That a delightful film.
It’s not often that I get so utterly charmed by a movie these days, especially a romantic comedy, but I guess that’s what happens when you watch a film that helped to pioneer the genre. But so it is with Frank Capra’s screwball romantic comedy, “It Happened One Night,” the first film to win Oscars for Best Picture, Best Actor, Best Actress, Best Director and Best Adapted Screenplay.
Claudette Colbert plays Ellie Andrews, heiress to a large fortune. Clark Gable plays Pete Warne, a reporter who just got canned from his newspaper.
They meet on a bus bound for New York City as Ellie flees her father who’s just annulled her marriage to “King” Westley, a known fortune hunter. Pete recognizes her and promises to help her make it back to New York to reunite with King.
Needless to say, things don’t go exactly according to plan.
There’s just something breezy and effortless about the rapport between Gable and Colbert as they slowly and haphazardly snake their way from Florida up to New York. Everything here is familiar (and perhaps even worn out) by now. He’s a wiseguy with a fast mouth and street smarts (though he’s not as smart as he thinks). She’s naïve and spoiled. Their personalities constantly clash! Will they eventually fall in love?! (Spoilers: Yes, of course they will.)
Still, although this may have established formula and archetypes, there’s still something special about knowing this was one of the first, and the fact that it’s still better and more spirited and has more personality than most of its imitators. Gable and Colbert have such wonderful chemistry together, so much so that it’s difficult to believe neither of these leads actually wanted to do the film. (The story goes that Gable was on loan from another studio and Colbert was the sixth choice to play the part. She also publicly trashed the movie upon completing filming.)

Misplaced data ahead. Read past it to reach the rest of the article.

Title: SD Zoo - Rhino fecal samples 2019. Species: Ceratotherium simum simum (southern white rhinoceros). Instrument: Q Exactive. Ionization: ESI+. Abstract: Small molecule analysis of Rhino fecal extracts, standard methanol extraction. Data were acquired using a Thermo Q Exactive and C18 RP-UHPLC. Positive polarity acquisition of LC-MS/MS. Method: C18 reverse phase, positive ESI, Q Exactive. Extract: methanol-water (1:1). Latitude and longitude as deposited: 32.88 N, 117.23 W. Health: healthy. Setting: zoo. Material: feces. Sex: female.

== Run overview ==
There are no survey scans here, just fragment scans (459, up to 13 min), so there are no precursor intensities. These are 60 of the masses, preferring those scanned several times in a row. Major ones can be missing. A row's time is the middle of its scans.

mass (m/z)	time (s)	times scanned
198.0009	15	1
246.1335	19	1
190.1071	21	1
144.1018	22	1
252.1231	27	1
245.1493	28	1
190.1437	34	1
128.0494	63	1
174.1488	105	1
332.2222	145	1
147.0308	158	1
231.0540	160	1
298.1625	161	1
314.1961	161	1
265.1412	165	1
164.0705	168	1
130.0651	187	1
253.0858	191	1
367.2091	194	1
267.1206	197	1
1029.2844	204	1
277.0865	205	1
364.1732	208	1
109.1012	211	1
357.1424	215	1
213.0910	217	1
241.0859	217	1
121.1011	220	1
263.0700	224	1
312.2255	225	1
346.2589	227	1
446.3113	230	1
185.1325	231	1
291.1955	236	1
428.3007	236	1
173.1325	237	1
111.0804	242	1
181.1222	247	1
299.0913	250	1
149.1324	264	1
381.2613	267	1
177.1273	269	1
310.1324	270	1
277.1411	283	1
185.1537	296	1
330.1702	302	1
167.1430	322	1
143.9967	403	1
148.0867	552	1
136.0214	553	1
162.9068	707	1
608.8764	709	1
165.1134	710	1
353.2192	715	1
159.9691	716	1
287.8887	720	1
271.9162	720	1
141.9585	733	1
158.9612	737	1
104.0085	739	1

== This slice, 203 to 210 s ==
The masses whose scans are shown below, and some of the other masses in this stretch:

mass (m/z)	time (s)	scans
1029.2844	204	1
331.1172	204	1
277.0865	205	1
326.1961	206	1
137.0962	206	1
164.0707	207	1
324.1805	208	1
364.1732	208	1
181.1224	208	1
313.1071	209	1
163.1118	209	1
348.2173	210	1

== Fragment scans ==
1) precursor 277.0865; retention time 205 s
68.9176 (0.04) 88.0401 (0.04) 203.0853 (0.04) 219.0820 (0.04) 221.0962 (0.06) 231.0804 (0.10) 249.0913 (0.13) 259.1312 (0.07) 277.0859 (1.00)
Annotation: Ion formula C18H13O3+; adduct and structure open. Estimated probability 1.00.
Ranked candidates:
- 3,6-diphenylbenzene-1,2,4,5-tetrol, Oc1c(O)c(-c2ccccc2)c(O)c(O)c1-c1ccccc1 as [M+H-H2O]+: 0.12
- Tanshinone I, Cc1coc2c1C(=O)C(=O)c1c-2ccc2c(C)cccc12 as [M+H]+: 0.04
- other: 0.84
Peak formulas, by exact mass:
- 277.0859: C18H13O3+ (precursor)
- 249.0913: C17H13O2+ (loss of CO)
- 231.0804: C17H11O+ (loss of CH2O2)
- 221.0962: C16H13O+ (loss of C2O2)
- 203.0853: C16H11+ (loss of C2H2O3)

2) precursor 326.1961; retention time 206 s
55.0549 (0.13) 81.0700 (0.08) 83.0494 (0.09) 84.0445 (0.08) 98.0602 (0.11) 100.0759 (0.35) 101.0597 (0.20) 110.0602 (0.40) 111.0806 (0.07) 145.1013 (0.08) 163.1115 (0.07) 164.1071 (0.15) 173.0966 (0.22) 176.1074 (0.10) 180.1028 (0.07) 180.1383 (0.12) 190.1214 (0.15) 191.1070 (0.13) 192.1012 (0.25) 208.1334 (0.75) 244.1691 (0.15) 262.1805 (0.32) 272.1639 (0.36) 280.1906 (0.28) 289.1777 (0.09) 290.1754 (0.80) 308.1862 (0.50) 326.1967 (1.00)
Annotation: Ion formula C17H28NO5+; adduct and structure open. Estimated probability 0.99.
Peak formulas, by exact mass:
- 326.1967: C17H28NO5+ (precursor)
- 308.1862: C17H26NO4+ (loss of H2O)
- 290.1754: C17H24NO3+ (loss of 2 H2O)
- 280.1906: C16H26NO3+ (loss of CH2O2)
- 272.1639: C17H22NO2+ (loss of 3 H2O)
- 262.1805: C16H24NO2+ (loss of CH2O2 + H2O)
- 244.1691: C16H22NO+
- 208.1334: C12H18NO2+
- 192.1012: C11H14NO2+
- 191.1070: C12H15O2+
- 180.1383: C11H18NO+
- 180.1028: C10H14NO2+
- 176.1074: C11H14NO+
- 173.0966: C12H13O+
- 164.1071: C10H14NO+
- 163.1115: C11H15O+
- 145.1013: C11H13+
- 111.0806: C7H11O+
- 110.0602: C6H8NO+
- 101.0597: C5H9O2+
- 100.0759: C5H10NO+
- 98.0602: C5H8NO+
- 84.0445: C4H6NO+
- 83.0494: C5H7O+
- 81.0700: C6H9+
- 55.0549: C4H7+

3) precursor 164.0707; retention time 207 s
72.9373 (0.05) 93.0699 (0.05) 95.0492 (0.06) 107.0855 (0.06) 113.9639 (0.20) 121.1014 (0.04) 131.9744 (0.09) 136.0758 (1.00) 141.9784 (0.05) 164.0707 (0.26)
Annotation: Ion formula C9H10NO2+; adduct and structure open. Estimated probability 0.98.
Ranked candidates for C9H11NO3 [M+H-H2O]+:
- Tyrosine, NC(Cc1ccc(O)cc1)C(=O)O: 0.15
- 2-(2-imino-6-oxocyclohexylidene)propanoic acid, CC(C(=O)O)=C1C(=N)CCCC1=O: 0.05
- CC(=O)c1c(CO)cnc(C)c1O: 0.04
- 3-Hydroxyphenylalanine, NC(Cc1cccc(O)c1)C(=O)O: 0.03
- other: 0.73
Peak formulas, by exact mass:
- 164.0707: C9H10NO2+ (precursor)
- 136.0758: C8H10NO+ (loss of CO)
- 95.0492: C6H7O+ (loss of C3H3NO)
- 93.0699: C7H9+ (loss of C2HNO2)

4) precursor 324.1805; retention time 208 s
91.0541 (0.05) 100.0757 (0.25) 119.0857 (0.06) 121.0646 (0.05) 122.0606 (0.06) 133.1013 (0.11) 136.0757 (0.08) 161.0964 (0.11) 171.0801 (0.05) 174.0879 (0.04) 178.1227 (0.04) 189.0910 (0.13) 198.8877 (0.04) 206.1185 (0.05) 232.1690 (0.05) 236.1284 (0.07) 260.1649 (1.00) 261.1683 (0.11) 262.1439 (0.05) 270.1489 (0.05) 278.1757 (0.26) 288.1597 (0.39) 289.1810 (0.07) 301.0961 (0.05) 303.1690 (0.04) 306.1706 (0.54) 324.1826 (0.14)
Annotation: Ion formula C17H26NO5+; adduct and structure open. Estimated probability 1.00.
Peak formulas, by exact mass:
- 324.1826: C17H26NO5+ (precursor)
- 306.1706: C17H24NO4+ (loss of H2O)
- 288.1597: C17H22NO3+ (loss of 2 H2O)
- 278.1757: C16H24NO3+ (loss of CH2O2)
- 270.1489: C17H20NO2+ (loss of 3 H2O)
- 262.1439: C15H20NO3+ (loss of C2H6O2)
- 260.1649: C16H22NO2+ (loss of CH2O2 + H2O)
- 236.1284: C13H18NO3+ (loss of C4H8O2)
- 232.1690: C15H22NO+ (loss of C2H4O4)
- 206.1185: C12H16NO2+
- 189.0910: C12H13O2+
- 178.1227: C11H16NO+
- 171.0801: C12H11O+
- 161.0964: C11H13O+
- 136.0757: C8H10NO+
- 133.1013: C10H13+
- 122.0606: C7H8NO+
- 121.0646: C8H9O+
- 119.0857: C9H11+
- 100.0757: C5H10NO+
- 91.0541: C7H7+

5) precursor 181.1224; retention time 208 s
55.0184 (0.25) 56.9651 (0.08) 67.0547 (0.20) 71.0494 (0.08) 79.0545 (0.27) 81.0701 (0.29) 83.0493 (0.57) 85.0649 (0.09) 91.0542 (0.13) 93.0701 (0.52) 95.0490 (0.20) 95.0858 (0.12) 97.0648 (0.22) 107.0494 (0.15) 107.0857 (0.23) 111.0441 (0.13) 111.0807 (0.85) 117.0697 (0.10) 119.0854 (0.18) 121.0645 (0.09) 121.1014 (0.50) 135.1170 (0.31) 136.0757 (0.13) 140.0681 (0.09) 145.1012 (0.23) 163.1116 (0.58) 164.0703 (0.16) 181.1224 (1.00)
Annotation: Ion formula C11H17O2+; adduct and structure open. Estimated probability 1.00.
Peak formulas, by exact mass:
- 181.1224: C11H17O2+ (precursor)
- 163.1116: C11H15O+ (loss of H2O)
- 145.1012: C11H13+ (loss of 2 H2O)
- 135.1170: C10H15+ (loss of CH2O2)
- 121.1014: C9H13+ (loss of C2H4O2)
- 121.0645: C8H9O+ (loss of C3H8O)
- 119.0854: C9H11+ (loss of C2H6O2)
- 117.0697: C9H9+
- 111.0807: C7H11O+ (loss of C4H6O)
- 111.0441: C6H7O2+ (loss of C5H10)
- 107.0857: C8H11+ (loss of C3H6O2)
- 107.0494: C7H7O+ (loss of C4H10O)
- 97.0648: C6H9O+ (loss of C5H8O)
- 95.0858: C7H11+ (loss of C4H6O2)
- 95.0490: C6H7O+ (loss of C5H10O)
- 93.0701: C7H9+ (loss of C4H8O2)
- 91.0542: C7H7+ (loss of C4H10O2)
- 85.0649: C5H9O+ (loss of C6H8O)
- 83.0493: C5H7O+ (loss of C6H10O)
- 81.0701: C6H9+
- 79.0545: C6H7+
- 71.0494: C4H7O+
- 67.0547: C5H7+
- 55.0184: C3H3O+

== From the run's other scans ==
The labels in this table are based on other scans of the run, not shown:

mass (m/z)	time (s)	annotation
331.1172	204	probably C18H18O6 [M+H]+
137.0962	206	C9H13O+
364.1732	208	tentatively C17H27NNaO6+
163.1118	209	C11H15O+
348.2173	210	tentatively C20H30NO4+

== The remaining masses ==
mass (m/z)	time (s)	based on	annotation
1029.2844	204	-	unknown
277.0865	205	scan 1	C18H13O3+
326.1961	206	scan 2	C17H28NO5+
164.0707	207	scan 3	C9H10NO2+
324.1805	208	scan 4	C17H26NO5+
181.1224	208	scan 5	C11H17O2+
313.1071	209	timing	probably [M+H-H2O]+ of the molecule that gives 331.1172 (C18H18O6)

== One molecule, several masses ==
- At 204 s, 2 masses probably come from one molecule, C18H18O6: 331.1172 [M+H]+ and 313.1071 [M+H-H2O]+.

Capra’s optimism and light touch abounds here. I’m fairly certain that, knowing or not, his work has been a huge influence on the films of Cameron Crowe, as they share a sort of unsinkable heart and tone. Capra bounds from scene to scene, keeping things brisk and peppy. There’s not much depth here, but there’s something to be said for a film that’s this light on its feet.
It’s funny, it’s fun, has plenty of heart and two great central characters that are easy to love and watch. There’s not much more one could ask for from a romantic comedy.
Next week, I’ll continue my series on Capra with a review of “Mr. Deeds Goes to Town,” followed by “You Can’t Take It With You” and “Why We Fight.”
Every week, Entertainment Editor Stewart Smith brings a new entry in “Catching Up On…” an ongoing series attempting to fill in the gaps of his cinematic education.